Full steam ahead for apprentice scheme

13th September 1996 at 01:00
Employers are constantly complaining about school, college and university leavers being launched into the world of work without the necessary skills. Lucy Ward and Ian Nash ask whether the latest training initiatives measure up to the task

The number of recruits to the Government's flagship modern apprenticeship is expected to hit 60,000 this year following a surge in applications which many training and enterprise councils admit has taken them by surprise.

Recruitment in the first three months topped 9,000 - far higher than expected, since the total recruitment for 1995-96 was less than 30,000. Chris Humphries, TEC national council policy director, said: "If take-up runs according to previous participation levels - and we have no reason to expect otherwise - we will go over 60,000."

Optimism within the TECs over job training was boosted further this week with the publication of the fourth annual league tables for the 74 TECs in England showing that 65 per cent of all Youth Training leavers gained a full national vocational qualification. Also more than four out of ten adults on Training for Work gained jobs within 13 weeks of leaving schemes.

The costs and success rates on TEC programmes vary widely with the lowest spenders often achieving best results, the tables show. Birmingham TEC has the lowest YT cost per head at Pounds 1,542, but is the sixth most successful with 71.5 per cent of recruits gaining their NVQs.

Oldham has the lowest cost TFW programmes running at Pounds 531 per head and is 12th in the league for employment success with 49.3 per cent gaining jobs.

But the gap between best and worst on most of the nine cost and efficiency measures included in the league tables are closing fast. "This is a clear indication that the best practices are being spread around the country, " said Mr Humphries.

Ministers also urged caution in interpreting the results since many programmes such as education-business links and support for small firms were not included. However, the schemes covered by the tables cover 60 per cent of the estimated Pounds 1.4 TEC budget.

The success was diminished slightly by the continued failure of many TECs to meet the Government' Youth Training guarantee, which education and employment minister James Paice said "has to be improved still further".

There was also continued ministerial concern over the slow pace at which companies are gaining recognition as Investors in People - the qualification which has become the standard for good training and staff development.

But Mr Humphries insisted the results had to be seen in the light of the high level of "significant disadvantage" among recruits to YT and TFW programmes run by the TECs.

Around 48 per cent of 17-year-olds in full-time education have four or more GCSEs grade A-C, "But over 60 per cent of trainees on YT have no GCSEs, " he said.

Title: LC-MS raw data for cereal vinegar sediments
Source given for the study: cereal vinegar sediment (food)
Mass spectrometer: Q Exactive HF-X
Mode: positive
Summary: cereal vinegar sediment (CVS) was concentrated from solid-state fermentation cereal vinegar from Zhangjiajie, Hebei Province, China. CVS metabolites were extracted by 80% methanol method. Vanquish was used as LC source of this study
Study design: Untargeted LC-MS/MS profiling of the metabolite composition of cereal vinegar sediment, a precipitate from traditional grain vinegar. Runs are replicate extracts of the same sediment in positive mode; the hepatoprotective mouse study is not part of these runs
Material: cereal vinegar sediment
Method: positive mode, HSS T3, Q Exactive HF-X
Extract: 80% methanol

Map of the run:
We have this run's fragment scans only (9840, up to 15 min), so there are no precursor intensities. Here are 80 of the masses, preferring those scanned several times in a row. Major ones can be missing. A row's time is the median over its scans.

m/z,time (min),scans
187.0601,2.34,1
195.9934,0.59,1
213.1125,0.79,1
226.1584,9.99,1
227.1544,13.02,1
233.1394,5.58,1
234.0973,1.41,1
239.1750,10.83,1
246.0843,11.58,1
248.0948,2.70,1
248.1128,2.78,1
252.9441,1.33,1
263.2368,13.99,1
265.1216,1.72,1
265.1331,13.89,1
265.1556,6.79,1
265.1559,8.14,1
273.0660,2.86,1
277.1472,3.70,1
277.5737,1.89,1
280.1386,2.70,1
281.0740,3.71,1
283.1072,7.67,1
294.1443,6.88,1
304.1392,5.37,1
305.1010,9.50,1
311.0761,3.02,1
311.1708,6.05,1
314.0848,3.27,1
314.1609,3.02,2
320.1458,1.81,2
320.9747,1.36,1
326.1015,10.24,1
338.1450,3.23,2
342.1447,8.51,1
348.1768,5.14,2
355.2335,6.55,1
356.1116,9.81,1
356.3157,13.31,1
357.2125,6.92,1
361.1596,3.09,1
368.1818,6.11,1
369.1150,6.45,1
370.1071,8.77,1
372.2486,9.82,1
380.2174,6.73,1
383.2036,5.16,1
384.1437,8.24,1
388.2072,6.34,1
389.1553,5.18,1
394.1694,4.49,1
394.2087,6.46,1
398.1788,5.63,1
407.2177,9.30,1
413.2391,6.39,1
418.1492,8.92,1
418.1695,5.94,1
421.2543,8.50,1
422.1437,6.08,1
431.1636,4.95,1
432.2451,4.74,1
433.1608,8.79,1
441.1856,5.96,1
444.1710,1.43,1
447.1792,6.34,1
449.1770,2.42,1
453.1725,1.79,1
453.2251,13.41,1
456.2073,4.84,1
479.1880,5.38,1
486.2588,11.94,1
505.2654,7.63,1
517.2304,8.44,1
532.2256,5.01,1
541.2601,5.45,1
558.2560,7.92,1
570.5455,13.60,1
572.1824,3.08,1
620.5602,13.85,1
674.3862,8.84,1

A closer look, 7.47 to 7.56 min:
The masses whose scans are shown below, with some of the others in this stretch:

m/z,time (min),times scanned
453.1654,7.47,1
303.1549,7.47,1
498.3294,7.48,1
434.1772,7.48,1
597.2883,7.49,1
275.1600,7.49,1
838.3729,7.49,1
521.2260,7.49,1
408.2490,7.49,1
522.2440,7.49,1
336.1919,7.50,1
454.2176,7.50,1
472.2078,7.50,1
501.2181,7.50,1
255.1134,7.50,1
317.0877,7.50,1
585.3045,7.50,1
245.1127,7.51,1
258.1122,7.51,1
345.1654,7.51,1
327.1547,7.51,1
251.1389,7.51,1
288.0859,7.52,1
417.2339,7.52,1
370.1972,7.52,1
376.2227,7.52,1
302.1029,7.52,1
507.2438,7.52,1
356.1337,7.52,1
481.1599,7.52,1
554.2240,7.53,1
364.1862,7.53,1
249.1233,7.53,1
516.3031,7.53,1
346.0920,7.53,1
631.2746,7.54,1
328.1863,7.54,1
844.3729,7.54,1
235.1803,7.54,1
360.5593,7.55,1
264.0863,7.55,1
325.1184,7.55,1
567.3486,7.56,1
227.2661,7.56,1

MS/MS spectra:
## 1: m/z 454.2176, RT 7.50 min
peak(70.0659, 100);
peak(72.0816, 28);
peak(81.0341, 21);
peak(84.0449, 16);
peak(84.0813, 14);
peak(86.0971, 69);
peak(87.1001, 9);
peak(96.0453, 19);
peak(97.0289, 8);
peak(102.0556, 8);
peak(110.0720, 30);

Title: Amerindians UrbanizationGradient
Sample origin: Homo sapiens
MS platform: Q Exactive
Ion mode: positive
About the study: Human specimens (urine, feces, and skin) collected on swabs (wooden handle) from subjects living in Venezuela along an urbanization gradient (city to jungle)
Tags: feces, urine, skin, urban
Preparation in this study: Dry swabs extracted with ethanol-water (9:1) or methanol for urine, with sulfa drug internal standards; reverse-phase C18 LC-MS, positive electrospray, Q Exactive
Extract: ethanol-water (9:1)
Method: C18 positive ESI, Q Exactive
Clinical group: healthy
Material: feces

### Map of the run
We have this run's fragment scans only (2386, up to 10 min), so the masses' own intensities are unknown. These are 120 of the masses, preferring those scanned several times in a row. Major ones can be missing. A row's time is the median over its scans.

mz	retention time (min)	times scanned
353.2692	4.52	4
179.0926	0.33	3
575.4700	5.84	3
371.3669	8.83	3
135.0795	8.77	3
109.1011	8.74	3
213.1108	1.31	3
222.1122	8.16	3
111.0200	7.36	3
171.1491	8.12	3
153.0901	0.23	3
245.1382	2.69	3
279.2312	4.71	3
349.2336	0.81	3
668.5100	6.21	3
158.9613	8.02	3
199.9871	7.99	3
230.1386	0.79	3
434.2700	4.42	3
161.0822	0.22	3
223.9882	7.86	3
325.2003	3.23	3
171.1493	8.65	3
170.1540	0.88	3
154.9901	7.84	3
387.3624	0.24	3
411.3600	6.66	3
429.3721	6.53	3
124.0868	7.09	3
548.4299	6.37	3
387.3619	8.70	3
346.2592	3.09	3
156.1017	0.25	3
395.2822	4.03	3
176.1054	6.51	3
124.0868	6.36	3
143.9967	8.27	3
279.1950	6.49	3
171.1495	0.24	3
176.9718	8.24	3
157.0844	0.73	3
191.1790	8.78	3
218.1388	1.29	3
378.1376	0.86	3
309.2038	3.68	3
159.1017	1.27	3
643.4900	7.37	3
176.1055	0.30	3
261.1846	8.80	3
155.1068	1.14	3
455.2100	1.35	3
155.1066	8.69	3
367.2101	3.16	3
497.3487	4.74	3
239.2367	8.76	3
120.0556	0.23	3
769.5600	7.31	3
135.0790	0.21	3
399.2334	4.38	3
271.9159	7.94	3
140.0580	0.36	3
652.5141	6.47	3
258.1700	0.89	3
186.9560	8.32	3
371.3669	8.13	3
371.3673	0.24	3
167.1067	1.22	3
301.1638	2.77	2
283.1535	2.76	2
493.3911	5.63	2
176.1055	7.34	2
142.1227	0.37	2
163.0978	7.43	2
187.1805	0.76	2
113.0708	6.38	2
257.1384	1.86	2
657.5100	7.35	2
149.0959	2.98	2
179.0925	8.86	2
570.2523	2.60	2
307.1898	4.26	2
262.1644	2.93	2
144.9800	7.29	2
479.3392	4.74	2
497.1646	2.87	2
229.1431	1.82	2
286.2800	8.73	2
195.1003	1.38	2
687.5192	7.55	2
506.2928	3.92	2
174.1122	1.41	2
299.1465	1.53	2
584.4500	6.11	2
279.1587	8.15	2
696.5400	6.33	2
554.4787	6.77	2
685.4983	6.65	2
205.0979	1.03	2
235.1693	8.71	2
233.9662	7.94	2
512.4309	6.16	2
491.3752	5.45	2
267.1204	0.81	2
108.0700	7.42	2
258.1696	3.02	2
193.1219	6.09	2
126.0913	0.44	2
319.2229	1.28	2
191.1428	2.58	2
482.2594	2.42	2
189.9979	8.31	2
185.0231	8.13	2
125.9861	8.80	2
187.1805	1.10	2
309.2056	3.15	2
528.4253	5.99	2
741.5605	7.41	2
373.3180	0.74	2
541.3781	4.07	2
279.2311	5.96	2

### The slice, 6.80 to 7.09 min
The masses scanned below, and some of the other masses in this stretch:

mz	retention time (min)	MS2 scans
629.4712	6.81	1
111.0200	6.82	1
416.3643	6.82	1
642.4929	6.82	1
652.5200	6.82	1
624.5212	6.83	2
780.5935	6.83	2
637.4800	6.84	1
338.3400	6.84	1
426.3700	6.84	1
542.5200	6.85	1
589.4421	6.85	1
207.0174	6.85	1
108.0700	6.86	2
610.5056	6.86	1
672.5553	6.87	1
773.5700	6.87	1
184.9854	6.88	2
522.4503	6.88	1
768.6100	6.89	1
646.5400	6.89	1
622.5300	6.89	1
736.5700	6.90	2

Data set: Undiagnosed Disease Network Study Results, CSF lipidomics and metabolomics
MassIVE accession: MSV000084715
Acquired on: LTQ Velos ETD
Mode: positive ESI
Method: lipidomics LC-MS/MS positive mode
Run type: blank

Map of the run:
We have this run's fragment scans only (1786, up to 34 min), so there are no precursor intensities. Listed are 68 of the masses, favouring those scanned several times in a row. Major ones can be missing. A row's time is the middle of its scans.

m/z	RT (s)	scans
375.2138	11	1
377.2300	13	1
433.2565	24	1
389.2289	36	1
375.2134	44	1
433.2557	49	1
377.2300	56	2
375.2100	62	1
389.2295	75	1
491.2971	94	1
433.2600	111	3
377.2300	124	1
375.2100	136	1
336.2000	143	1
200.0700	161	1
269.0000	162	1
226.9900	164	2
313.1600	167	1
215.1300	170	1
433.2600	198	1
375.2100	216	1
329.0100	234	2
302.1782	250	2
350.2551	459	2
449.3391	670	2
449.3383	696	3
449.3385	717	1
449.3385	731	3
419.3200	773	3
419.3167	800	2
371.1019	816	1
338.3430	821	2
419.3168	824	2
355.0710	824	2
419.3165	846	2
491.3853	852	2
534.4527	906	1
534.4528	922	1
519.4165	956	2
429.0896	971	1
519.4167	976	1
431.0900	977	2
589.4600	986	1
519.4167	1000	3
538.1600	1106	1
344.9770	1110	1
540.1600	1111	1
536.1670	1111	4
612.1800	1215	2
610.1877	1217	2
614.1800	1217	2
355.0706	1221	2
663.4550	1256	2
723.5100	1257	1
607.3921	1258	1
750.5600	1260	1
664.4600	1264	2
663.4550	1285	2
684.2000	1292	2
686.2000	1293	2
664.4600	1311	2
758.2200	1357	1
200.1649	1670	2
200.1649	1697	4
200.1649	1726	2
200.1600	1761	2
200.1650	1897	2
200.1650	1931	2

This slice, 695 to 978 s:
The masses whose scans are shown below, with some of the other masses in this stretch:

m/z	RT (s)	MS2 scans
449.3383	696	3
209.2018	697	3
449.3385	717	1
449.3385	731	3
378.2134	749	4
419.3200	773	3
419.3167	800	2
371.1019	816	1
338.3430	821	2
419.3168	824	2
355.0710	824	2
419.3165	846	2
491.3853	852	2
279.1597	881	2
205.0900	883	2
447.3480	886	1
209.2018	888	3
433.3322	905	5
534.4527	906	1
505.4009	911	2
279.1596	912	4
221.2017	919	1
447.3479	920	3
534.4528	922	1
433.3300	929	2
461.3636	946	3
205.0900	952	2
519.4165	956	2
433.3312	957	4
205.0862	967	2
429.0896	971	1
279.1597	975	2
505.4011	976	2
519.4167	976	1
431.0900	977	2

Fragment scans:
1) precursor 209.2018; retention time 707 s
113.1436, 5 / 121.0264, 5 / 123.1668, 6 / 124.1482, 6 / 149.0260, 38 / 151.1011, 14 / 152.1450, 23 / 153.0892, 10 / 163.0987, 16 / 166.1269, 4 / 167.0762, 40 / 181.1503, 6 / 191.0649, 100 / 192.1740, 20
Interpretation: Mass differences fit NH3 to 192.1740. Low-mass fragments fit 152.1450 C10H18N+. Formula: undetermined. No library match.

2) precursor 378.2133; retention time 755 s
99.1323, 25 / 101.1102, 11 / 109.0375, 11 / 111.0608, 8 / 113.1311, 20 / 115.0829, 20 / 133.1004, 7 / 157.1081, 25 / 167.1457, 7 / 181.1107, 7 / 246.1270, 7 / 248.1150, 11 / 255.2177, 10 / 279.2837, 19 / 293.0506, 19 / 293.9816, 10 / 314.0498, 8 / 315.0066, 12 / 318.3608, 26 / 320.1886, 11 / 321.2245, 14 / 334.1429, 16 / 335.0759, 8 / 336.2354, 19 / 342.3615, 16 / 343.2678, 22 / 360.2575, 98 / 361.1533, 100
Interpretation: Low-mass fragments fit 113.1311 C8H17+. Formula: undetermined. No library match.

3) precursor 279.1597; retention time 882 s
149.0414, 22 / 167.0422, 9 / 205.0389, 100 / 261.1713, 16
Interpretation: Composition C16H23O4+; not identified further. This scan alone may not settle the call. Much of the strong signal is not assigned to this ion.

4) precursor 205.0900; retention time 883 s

The YT programme is to be phased out for new national traineeships which guarantee a higher level of college-based and on-the-job training. They are similar to the modern apprenticeship but pitched at a lower level.

While the TECs, however, are pleased with the modern apprenticeship's progress, the training providers funded by the TECs say they have faced a major task turning the "grand framework" of Government and the big industry training organisations into specific programmes.

It is designed to be a bridge leading school-leavers from full-time education into work.

All apprenticeships have three elements. There is a common programme of key skills: literacy, numeracy, IT and communications. Each trainee also has to learn about how their sector - such as engineering, hairdressing, or administration -works nationally.

Third, each has to carry out assignments to learn about their own company. This is all done through day-release and off-the-job training. The hope is that the balanced programme will make trainees more useful to the company while giving them transferable skills. But while the broad aims are set down in the frameworks, which were devised by industry training organisations, the precise content of the off-the-job study has been left up to providers.

For the Birmingham centre of Key Training, a national private provider, the main aim was to ensure key skills were woven tightly together with sector specific work. The emphasis on the basics - number, communication and IT - reflects the same focus in a range of projects supported by Birmingham training and enterprise council and local authority.

The basic modern apprenticeship frameworks are essentially "a jumble of bits", according to Key Training's Alan Patterson. "They include some really airy-fairy stuff such as apprentices needing to have an understanding of their company and how it works.

"Requirements like that are really quite difficult to grasp, and you could minimise them and knock them out in an afternoon. But we have tried to tie them in with key skills and produce something really solid for employers."

IN and LW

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